When not disrespecting the likes of Chrono Trigger and Final Fantasy I-VI with terms like “dumbed down mechanics,” Paddy spent a lot of PAXAus 2015 walking through the massive indie pavilion. Among those he had a chance to speak to was Dave Haldeen, creator of HIVE: Not By Design, a game that seeks to bring back an older visual style of RPG with some modern influences. The SNES controllers alone meant that Dave had Paddy’s attention.
Interview: Dave Haldeen

“I found that I could tell stories by having these characters talk to each other and act out scenes. So, once I realised I could tell these stories via this medium, it kind of went on from there.”


Kind of curious about the name, first of all.

That ties in really a lot of the story, and… depends on how far into spoiler territory you want to get.


Less spoilery.


Basically, something happens to everyone in the land and you’re the only person that’s not affected. That’s the “Not By Design,” and I can’t really say anymore than that.


Where did the idea for the game come from?


I wrote a story about three years ago, actually two stories – two branching stories – and I wanted to put it into a book, maybe a “choose your own adventure” type book. Then I read what I was writing and, uh, it wasn’t very good (laughing). I started playing around with some different ideas, and I love these old games, like Chrono Trigger and Final Fantasy, stuff from the Super Nintendo. I invented characters; I did a dummy game called “Nick’s Quest” – well, a concept game, not a dummy game – and I found that I could tell stories by having these characters talk to each other and act out scenes. So, once I realised I could tell these stories via this medium, it kind of went on from there.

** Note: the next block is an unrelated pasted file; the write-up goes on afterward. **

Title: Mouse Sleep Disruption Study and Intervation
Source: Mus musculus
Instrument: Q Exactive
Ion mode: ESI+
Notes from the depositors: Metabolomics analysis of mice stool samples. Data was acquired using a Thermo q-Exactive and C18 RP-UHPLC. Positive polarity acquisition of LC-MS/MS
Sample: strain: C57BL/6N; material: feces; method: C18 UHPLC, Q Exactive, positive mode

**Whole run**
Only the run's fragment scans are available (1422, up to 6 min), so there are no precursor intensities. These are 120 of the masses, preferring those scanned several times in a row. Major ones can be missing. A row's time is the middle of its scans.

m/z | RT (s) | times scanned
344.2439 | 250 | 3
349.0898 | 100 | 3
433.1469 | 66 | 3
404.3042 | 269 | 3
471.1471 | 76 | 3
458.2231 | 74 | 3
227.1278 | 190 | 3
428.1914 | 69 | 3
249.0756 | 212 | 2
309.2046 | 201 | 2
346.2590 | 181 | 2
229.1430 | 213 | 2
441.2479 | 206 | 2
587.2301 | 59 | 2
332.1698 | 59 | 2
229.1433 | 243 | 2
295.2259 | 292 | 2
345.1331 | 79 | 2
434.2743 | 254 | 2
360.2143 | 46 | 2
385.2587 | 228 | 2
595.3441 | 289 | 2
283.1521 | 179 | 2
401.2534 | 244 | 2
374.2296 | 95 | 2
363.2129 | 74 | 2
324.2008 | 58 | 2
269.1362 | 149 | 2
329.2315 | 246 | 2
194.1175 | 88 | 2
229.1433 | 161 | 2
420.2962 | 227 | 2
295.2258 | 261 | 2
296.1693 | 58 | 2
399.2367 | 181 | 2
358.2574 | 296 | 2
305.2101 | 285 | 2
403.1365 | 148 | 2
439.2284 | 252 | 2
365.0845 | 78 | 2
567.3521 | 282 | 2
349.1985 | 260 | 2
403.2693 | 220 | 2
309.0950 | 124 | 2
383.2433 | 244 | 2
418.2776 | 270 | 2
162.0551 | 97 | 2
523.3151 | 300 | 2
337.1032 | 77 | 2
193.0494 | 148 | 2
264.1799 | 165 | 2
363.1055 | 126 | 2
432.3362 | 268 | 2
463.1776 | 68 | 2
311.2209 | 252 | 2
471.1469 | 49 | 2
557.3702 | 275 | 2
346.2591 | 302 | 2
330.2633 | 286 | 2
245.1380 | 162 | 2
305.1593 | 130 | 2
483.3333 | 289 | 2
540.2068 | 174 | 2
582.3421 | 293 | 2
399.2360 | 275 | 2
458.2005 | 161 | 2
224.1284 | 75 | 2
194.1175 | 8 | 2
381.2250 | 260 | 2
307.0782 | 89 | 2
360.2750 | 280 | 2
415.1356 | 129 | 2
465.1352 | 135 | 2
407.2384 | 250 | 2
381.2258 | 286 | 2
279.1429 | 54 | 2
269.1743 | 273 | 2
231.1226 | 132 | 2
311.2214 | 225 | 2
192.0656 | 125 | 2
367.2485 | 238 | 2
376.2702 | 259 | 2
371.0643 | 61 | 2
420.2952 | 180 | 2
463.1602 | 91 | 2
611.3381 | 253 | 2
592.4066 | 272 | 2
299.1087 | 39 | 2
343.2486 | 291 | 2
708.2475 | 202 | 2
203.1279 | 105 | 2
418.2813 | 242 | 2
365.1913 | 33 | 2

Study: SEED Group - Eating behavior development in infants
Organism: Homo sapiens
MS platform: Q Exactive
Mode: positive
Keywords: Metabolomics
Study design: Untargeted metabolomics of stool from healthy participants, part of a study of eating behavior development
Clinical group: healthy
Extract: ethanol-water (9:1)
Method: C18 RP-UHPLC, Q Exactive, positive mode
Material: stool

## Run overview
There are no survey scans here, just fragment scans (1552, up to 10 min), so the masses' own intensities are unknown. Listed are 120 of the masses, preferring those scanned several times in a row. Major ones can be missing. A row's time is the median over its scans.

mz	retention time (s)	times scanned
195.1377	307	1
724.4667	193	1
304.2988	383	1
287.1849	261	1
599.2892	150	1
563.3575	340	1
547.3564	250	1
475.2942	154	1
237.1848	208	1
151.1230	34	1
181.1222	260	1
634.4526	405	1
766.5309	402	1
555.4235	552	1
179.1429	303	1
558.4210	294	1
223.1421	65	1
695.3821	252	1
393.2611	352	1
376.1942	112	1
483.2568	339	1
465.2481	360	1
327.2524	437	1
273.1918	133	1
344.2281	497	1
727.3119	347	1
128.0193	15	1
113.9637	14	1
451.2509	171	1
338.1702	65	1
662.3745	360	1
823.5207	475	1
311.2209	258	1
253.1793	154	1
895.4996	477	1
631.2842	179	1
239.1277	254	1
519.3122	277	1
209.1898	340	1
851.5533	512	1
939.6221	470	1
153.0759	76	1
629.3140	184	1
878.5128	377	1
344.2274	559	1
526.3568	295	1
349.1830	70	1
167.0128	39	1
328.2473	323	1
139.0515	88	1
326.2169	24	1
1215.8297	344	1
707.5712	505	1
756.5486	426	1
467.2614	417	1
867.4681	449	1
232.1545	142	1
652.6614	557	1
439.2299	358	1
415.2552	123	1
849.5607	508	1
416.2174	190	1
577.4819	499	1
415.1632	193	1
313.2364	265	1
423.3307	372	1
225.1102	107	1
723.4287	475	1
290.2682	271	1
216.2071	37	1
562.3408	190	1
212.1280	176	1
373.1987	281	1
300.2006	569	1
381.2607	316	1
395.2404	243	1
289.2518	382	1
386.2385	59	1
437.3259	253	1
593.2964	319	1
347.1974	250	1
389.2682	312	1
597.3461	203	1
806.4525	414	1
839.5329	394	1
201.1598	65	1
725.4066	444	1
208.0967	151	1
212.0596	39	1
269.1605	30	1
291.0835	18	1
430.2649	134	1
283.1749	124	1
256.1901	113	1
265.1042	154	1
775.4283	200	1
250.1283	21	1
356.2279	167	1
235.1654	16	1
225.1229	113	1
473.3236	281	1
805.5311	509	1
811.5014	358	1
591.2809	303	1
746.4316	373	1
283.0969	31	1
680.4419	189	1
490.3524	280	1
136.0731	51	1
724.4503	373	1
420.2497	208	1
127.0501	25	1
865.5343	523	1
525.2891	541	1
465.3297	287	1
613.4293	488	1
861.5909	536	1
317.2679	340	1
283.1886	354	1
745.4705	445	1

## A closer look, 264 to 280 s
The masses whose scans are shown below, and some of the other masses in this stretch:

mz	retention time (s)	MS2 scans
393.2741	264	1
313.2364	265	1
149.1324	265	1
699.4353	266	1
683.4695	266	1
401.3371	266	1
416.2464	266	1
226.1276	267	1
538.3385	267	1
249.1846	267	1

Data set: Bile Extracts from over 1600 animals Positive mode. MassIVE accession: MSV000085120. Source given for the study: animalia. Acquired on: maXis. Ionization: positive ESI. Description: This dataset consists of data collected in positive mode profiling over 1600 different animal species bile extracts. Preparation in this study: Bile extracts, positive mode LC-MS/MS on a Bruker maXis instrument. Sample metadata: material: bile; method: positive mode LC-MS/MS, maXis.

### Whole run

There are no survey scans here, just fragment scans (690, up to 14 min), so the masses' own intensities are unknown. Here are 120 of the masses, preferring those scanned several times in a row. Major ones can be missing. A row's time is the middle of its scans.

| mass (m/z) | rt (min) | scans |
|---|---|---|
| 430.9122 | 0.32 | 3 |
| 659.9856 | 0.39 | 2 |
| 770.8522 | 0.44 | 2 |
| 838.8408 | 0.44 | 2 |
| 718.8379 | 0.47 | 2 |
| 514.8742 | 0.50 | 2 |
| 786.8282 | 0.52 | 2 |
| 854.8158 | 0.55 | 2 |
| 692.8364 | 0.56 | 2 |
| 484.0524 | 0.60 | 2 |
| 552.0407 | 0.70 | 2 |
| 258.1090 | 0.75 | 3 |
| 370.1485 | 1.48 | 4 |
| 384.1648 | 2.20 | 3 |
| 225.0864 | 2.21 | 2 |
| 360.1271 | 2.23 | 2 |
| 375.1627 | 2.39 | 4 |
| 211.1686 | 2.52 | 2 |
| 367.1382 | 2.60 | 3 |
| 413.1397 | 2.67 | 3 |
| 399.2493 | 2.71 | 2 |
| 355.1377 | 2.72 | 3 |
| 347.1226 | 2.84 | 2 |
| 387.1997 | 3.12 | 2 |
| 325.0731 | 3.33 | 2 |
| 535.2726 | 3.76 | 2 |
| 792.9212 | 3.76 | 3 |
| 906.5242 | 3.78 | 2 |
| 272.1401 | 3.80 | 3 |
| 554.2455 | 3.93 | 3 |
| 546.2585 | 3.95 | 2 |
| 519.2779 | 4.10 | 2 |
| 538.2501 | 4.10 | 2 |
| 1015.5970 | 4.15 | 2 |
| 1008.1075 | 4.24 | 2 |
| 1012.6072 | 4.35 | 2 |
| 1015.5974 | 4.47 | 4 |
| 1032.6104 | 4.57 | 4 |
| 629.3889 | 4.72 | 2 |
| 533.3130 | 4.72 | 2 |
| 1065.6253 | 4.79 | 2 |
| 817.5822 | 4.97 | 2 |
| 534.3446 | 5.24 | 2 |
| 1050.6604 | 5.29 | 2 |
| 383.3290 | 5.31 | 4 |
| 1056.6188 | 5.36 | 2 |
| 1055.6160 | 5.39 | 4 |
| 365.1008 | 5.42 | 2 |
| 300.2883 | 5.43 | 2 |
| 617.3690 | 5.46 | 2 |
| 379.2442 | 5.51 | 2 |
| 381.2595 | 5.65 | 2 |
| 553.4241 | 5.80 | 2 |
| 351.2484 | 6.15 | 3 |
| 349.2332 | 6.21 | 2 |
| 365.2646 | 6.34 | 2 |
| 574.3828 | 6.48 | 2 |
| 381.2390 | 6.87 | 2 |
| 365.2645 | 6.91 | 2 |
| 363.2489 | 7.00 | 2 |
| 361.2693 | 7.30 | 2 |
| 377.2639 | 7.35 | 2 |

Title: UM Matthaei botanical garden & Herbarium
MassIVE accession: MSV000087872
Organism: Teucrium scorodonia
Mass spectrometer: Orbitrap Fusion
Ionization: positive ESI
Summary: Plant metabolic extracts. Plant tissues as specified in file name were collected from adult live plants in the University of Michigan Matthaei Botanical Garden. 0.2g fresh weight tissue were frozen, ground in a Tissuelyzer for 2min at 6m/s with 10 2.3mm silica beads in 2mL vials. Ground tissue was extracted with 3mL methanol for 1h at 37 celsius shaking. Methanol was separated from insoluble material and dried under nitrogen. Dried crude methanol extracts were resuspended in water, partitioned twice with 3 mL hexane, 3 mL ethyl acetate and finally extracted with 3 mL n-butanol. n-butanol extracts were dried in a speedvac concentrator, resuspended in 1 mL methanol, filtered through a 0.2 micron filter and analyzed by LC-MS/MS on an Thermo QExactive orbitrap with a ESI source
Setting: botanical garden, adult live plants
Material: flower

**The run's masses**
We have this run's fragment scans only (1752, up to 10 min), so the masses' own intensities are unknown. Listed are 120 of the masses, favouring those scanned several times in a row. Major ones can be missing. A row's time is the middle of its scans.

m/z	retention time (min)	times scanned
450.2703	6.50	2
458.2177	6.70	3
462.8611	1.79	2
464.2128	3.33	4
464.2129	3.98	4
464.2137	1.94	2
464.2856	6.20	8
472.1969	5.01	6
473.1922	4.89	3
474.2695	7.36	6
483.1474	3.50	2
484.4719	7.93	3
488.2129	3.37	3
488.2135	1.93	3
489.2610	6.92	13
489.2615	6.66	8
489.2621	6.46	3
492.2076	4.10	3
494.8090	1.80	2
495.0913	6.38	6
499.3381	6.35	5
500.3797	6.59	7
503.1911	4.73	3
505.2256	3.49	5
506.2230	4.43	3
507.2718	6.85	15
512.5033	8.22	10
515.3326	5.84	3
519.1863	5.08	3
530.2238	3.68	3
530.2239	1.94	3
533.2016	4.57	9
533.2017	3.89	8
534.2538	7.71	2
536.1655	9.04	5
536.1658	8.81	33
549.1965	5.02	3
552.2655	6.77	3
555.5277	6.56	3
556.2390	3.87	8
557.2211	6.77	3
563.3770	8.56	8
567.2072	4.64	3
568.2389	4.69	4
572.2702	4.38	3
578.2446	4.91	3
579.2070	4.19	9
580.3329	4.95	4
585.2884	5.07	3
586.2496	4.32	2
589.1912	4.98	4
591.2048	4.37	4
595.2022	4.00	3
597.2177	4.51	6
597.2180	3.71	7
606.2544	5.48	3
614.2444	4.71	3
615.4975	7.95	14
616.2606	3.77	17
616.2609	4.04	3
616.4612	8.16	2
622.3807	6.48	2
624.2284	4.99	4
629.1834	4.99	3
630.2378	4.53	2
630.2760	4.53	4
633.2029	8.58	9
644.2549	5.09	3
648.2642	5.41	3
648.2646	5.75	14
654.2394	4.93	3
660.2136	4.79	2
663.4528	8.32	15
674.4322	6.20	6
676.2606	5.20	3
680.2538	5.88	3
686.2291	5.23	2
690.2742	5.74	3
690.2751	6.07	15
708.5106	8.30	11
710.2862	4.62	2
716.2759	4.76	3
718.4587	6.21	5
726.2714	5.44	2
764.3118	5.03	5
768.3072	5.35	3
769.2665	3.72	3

So, you’re a writer first and foremost, not a game designer?


Nah, not at all. I’m a gamer, first of all, I work full time as an IT technician, I have four kids at home, and I run a review site, so this has been a hobby for the past… Well, six months I’ve been working on this game. I had to get a team together before hand because I was using RPG Maker VX and I didn’t like the way it looked out of the box. Like, I wanted stuff that happened when you were in proximity to things, and I wanted to branch the quests, and I wanted branching stories and all this other stuff. The program by itself just wouldn’t do it, so I had to reach a point where I could make that do things the way I wanted to do it.

I love it, I can’t think of anything I want to do more, it’s so much fun – and it’s interesting seeing how it’s all involved. I found the right artists and the right musician who get the game and get the humor; we talk well together, and they’d come up with ideas that end up changing the way I write a quest, which then changes the map, which then changes the art again, the whole thing changes.
Interview: Dave Haldeen


So you’re still using RPG Maker at the moment?




How versatile as a tool is it do you think?